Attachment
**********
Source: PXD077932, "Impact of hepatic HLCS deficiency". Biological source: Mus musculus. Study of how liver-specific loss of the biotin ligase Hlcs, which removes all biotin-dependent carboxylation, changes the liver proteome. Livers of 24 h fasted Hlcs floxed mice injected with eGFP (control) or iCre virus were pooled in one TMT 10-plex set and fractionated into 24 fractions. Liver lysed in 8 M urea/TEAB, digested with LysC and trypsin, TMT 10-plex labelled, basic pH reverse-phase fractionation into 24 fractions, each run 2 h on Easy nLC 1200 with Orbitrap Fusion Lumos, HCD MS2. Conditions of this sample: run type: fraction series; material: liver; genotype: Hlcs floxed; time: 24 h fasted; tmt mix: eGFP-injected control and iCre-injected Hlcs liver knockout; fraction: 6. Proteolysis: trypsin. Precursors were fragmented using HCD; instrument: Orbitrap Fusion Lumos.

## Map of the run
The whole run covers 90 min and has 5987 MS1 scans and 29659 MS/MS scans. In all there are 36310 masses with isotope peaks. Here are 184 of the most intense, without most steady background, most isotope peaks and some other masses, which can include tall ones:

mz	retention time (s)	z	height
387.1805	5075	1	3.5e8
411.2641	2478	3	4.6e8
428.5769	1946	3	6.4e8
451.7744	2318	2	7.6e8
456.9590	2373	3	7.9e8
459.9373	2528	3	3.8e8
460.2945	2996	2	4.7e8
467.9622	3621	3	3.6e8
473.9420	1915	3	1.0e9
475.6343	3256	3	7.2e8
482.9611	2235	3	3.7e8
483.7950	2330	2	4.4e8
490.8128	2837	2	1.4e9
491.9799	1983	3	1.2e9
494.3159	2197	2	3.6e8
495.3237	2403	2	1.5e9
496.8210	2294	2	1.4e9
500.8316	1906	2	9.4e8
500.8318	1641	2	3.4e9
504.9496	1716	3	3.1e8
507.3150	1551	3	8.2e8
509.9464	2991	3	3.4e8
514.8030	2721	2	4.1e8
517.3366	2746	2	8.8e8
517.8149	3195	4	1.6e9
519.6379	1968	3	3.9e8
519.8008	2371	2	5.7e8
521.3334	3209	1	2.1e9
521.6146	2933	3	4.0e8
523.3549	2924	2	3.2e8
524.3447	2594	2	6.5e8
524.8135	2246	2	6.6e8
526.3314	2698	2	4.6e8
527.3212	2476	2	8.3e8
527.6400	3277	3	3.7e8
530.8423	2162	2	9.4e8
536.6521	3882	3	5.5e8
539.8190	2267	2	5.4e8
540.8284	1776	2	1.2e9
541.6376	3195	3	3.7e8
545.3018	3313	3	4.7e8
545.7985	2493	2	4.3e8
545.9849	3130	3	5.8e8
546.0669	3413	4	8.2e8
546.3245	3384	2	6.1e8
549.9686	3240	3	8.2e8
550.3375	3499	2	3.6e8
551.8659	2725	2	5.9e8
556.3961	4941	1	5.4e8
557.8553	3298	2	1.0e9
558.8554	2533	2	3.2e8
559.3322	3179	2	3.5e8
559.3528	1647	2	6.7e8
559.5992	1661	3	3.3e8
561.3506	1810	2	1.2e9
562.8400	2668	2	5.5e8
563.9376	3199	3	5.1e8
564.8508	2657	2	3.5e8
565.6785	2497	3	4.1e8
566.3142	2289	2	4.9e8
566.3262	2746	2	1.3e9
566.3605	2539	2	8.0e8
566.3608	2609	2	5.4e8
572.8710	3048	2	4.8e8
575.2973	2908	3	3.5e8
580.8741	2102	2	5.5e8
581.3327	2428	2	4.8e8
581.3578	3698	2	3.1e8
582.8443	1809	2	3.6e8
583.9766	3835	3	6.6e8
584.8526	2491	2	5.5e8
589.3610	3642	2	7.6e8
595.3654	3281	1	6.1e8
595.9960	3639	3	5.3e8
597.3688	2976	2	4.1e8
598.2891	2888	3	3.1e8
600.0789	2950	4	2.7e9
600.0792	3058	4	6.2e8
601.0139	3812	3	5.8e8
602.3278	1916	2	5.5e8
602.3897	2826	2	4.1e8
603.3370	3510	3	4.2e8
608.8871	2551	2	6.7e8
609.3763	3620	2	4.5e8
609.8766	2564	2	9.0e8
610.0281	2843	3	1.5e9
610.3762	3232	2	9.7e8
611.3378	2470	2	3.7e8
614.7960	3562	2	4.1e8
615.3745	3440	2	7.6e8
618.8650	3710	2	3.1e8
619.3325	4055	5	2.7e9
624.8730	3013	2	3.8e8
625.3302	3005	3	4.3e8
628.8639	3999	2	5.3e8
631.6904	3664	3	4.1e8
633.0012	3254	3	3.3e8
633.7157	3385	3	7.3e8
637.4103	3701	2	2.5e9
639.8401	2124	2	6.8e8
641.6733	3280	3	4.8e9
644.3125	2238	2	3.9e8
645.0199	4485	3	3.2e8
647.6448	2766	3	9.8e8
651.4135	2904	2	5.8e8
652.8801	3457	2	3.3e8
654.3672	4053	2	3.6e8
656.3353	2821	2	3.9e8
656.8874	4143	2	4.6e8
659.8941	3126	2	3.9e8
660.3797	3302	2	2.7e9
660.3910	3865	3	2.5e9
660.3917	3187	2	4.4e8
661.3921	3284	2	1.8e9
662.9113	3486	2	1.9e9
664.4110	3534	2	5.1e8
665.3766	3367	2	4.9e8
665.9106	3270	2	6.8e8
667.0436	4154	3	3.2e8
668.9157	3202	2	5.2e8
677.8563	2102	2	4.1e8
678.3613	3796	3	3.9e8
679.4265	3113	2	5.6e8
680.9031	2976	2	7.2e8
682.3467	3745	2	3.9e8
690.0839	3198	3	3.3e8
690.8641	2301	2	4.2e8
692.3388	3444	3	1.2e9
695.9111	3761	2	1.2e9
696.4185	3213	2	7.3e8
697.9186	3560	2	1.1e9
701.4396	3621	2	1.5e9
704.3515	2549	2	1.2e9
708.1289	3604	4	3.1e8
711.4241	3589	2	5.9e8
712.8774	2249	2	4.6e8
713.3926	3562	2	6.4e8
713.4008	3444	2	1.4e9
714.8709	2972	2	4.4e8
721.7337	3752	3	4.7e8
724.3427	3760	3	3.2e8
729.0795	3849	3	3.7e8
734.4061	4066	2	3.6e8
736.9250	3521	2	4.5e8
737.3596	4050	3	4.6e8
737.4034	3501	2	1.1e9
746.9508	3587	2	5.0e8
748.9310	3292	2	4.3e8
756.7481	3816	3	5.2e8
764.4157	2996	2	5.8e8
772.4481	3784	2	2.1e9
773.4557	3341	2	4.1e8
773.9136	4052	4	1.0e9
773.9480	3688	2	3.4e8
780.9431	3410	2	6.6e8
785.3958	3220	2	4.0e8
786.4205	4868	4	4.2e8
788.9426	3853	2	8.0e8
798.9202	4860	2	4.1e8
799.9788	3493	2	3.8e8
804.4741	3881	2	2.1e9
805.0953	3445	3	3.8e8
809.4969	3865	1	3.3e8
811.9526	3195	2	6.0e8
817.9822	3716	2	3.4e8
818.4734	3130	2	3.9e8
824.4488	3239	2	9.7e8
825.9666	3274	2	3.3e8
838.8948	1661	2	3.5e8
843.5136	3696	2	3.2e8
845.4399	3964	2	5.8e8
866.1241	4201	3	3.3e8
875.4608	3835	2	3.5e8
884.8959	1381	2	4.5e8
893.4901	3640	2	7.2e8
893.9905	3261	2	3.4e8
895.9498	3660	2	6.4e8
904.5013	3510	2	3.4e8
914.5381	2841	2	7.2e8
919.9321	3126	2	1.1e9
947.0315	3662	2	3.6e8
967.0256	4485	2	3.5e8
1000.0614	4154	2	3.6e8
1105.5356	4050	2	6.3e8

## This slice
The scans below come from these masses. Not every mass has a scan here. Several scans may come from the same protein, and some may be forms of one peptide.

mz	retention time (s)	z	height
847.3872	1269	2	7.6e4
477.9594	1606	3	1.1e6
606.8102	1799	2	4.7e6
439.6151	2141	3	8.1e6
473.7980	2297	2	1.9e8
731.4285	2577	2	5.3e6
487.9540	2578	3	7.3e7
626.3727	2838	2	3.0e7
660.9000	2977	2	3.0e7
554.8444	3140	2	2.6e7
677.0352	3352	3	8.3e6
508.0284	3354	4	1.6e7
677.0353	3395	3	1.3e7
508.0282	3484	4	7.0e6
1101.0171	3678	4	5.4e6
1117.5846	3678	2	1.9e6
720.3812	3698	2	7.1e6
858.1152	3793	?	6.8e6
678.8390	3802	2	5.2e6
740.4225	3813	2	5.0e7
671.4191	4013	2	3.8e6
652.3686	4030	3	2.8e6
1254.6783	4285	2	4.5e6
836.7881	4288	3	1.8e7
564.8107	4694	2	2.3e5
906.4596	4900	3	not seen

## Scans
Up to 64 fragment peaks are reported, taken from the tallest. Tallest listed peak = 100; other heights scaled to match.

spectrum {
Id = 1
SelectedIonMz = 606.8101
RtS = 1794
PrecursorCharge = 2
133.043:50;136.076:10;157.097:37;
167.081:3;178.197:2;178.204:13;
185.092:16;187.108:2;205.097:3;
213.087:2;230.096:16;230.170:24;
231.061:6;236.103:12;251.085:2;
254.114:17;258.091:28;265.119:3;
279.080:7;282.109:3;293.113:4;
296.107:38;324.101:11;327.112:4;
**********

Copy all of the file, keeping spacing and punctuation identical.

Source: PXD077932, "Impact of hepatic HLCS deficiency". Biological source: Mus musculus. Study of how liver-specific loss of the biotin ligase Hlcs, which removes all biotin-dependent carboxylation, changes the liver proteome. Livers of 24 h fasted Hlcs floxed mice injected with eGFP (control) or iCre virus were pooled in one TMT 10-plex set and fractionated into 24 fractions. Liver lysed in 8 M urea/TEAB, digested with LysC and trypsin, TMT 10-plex labelled, basic pH reverse-phase fractionation into 24 fractions, each run 2 h on Easy nLC 1200 with Orbitrap Fusion Lumos, HCD MS2. Conditions of this sample: run type: fraction series; material: liver; genotype: Hlcs floxed; time: 24 h fasted; tmt mix: eGFP-injected control and iCre-injected Hlcs liver knockout; fraction: 6. Proteolysis: trypsin. Precursors were fragmented using HCD; instrument: Orbitrap Fusion Lumos.

## Map of the run
The whole run covers 90 min and has 5987 MS1 scans and 29659 MS/MS scans. In all there are 36310 masses with isotope peaks. Here are 184 of the most intense, without most steady background, most isotope peaks and some other masses, which can include tall ones:

mz	retention time (s)	z	height
387.1805	5075	1	3.5e8
411.2641	2478	3	4.6e8
428.5769	1946	3	6.4e8
451.7744	2318	2	7.6e8
456.9590	2373	3	7.9e8
459.9373	2528	3	3.8e8
460.2945	2996	2	4.7e8
467.9622	3621	3	3.6e8
473.9420	1915	3	1.0e9
475.6343	3256	3	7.2e8
482.9611	2235	3	3.7e8
483.7950	2330	2	4.4e8
490.8128	2837	2	1.4e9
491.9799	1983	3	1.2e9
494.3159	2197	2	3.6e8
495.3237	2403	2	1.5e9
496.8210	2294	2	1.4e9
500.8316	1906	2	9.4e8
500.8318	1641	2	3.4e9
504.9496	1716	3	3.1e8
507.3150	1551	3	8.2e8
509.9464	2991	3	3.4e8
514.8030	2721	2	4.1e8
517.3366	2746	2	8.8e8
517.8149	3195	4	1.6e9
519.6379	1968	3	3.9e8
519.8008	2371	2	5.7e8
521.3334	3209	1	2.1e9
521.6146	2933	3	4.0e8
523.3549	2924	2	3.2e8
524.3447	2594	2	6.5e8
524.8135	2246	2	6.6e8
526.3314	2698	2	4.6e8
527.3212	2476	2	8.3e8
527.6400	3277	3	3.7e8
530.8423	2162	2	9.4e8
536.6521	3882	3	5.5e8
539.8190	2267	2	5.4e8
540.8284	1776	2	1.2e9
541.6376	3195	3	3.7e8
545.3018	3313	3	4.7e8
545.7985	2493	2	4.3e8
545.9849	3130	3	5.8e8
546.0669	3413	4	8.2e8
546.3245	3384	2	6.1e8
549.9686	3240	3	8.2e8
550.3375	3499	2	3.6e8
551.8659	2725	2	5.9e8
556.3961	4941	1	5.4e8
557.8553	3298	2	1.0e9
558.8554	2533	2	3.2e8
559.3322	3179	2	3.5e8
559.3528	1647	2	6.7e8
559.5992	1661	3	3.3e8
561.3506	1810	2	1.2e9
562.8400	2668	2	5.5e8
563.9376	3199	3	5.1e8
564.8508	2657	2	3.5e8
565.6785	2497	3	4.1e8
566.3142	2289	2	4.9e8
566.3262	2746	2	1.3e9
566.3605	2539	2	8.0e8
566.3608	2609	2	5.4e8
572.8710	3048	2	4.8e8
575.2973	2908	3	3.5e8
580.8741	2102	2	5.5e8
581.3327	2428	2	4.8e8
581.3578	3698	2	3.1e8
582.8443	1809	2	3.6e8
583.9766	3835	3	6.6e8
584.8526	2491	2	5.5e8
589.3610	3642	2	7.6e8
595.3654	3281	1	6.1e8
595.9960	3639	3	5.3e8
597.3688	2976	2	4.1e8
598.2891	2888	3	3.1e8
600.0789	2950	4	2.7e9
600.0792	3058	4	6.2e8
601.0139	3812	3	5.8e8
602.3278	1916	2	5.5e8
602.3897	2826	2	4.1e8
603.3370	3510	3	4.2e8
608.8871	2551	2	6.7e8
609.3763	3620	2	4.5e8
609.8766	2564	2	9.0e8
610.0281	2843	3	1.5e9
610.3762	3232	2	9.7e8
611.3378	2470	2	3.7e8
614.7960	3562	2	4.1e8
615.3745	3440	2	7.6e8
618.8650	3710	2	3.1e8
619.3325	4055	5	2.7e9
624.8730	3013	2	3.8e8
625.3302	3005	3	4.3e8
628.8639	3999	2	5.3e8
631.6904	3664	3	4.1e8
633.0012	3254	3	3.3e8
633.7157	3385	3	7.3e8
637.4103	3701	2	2.5e9
639.8401	2124	2	6.8e8
641.6733	3280	3	4.8e9
644.3125	2238	2	3.9e8
645.0199	4485	3	3.2e8
647.6448	2766	3	9.8e8
651.4135	2904	2	5.8e8
652.8801	3457	2	3.3e8
654.3672	4053	2	3.6e8
656.3353	2821	2	3.9e8
656.8874	4143	2	4.6e8
659.8941	3126	2	3.9e8
660.3797	3302	2	2.7e9
660.3910	3865	3	2.5e9
660.3917	3187	2	4.4e8
661.3921	3284	2	1.8e9
662.9113	3486	2	1.9e9
664.4110	3534	2	5.1e8
665.3766	3367	2	4.9e8
665.9106	3270	2	6.8e8
667.0436	4154	3	3.2e8
668.9157	3202	2	5.2e8
677.8563	2102	2	4.1e8
678.3613	3796	3	3.9e8
679.4265	3113	2	5.6e8
680.9031	2976	2	7.2e8
682.3467	3745	2	3.9e8
690.0839	3198	3	3.3e8
690.8641	2301	2	4.2e8
692.3388	3444	3	1.2e9
695.9111	3761	2	1.2e9
696.4185	3213	2	7.3e8
697.9186	3560	2	1.1e9
701.4396	3621	2	1.5e9
704.3515	2549	2	1.2e9
708.1289	3604	4	3.1e8
711.4241	3589	2	5.9e8
712.8774	2249	2	4.6e8
713.3926	3562	2	6.4e8
713.4008	3444	2	1.4e9
714.8709	2972	2	4.4e8
721.7337	3752	3	4.7e8
724.3427	3760	3	3.2e8
729.0795	3849	3	3.7e8
734.4061	4066	2	3.6e8
736.9250	3521	2	4.5e8
737.3596	4050	3	4.6e8
737.4034	3501	2	1.1e9
746.9508	3587	2	5.0e8
748.9310	3292	2	4.3e8
756.7481	3816	3	5.2e8
764.4157	2996	2	5.8e8
772.4481	3784	2	2.1e9
773.4557	3341	2	4.1e8
773.9136	4052	4	1.0e9
773.9480	3688	2	3.4e8
780.9431	3410	2	6.6e8
785.3958	3220	2	4.0e8
786.4205	4868	4	4.2e8
788.9426	3853	2	8.0e8
798.9202	4860	2	4.1e8
799.9788	3493	2	3.8e8
804.4741	3881	2	2.1e9
805.0953	3445	3	3.8e8
809.4969	3865	1	3.3e8
811.9526	3195	2	6.0e8
817.9822	3716	2	3.4e8
818.4734	3130	2	3.9e8
824.4488	3239	2	9.7e8
825.9666	3274	2	3.3e8
838.8948	1661	2	3.5e8
843.5136	3696	2	3.2e8
845.4399	3964	2	5.8e8
866.1241	4201	3	3.3e8
875.4608	3835	2	3.5e8
884.8959	1381	2	4.5e8
893.4901	3640	2	7.2e8
893.9905	3261	2	3.4e8
895.9498	3660	2	6.4e8
904.5013	3510	2	3.4e8
914.5381	2841	2	7.2e8
919.9321	3126	2	1.1e9
947.0315	3662	2	3.6e8
967.0256	4485	2	3.5e8
1000.0614	4154	2	3.6e8
1105.5356	4050	2	6.3e8

## This slice
The scans below come from these masses. Not every mass has a scan here. Several scans may come from the same protein, and some may be forms of one peptide.

mz	retention time (s)	z	height
847.3872	1269	2	7.6e4
477.9594	1606	3	1.1e6
606.8102	1799	2	4.7e6
439.6151	2141	3	8.1e6
473.7980	2297	2	1.9e8
731.4285	2577	2	5.3e6
487.9540	2578	3	7.3e7
626.3727	2838	2	3.0e7
660.9000	2977	2	3.0e7
554.8444	3140	2	2.6e7
677.0352	3352	3	8.3e6
508.0284	3354	4	1.6e7
677.0353	3395	3	1.3e7
508.0282	3484	4	7.0e6
1101.0171	3678	4	5.4e6
1117.5846	3678	2	1.9e6
720.3812	3698	2	7.1e6
858.1152	3793	?	6.8e6
678.8390	3802	2	5.2e6
740.4225	3813	2	5.0e7
671.4191	4013	2	3.8e6
652.3686	4030	3	2.8e6
1254.6783	4285	2	4.5e6
836.7881	4288	3	1.8e7
564.8107	4694	2	2.3e5
906.4596	4900	3	not seen

## Scans
Up to 64 fragment peaks are reported, taken from the tallest. Tallest listed peak = 100; other heights scaled to match.

spectrum {
Id = 1
SelectedIonMz = 606.8101
RtS = 1794
PrecursorCharge = 2
133.043:50;136.076:10;157.097:37;
167.081:3;178.197:2;178.204:13;
185.092:16;187.108:2;205.097:3;
213.087:2;230.096:16;230.170:24;
231.061:6;236.103:12;251.085:2;
254.114:17;258.091:28;265.119:3;
279.080:7;282.109:3;293.113:4;
296.107:38;324.101:11;327.112:4;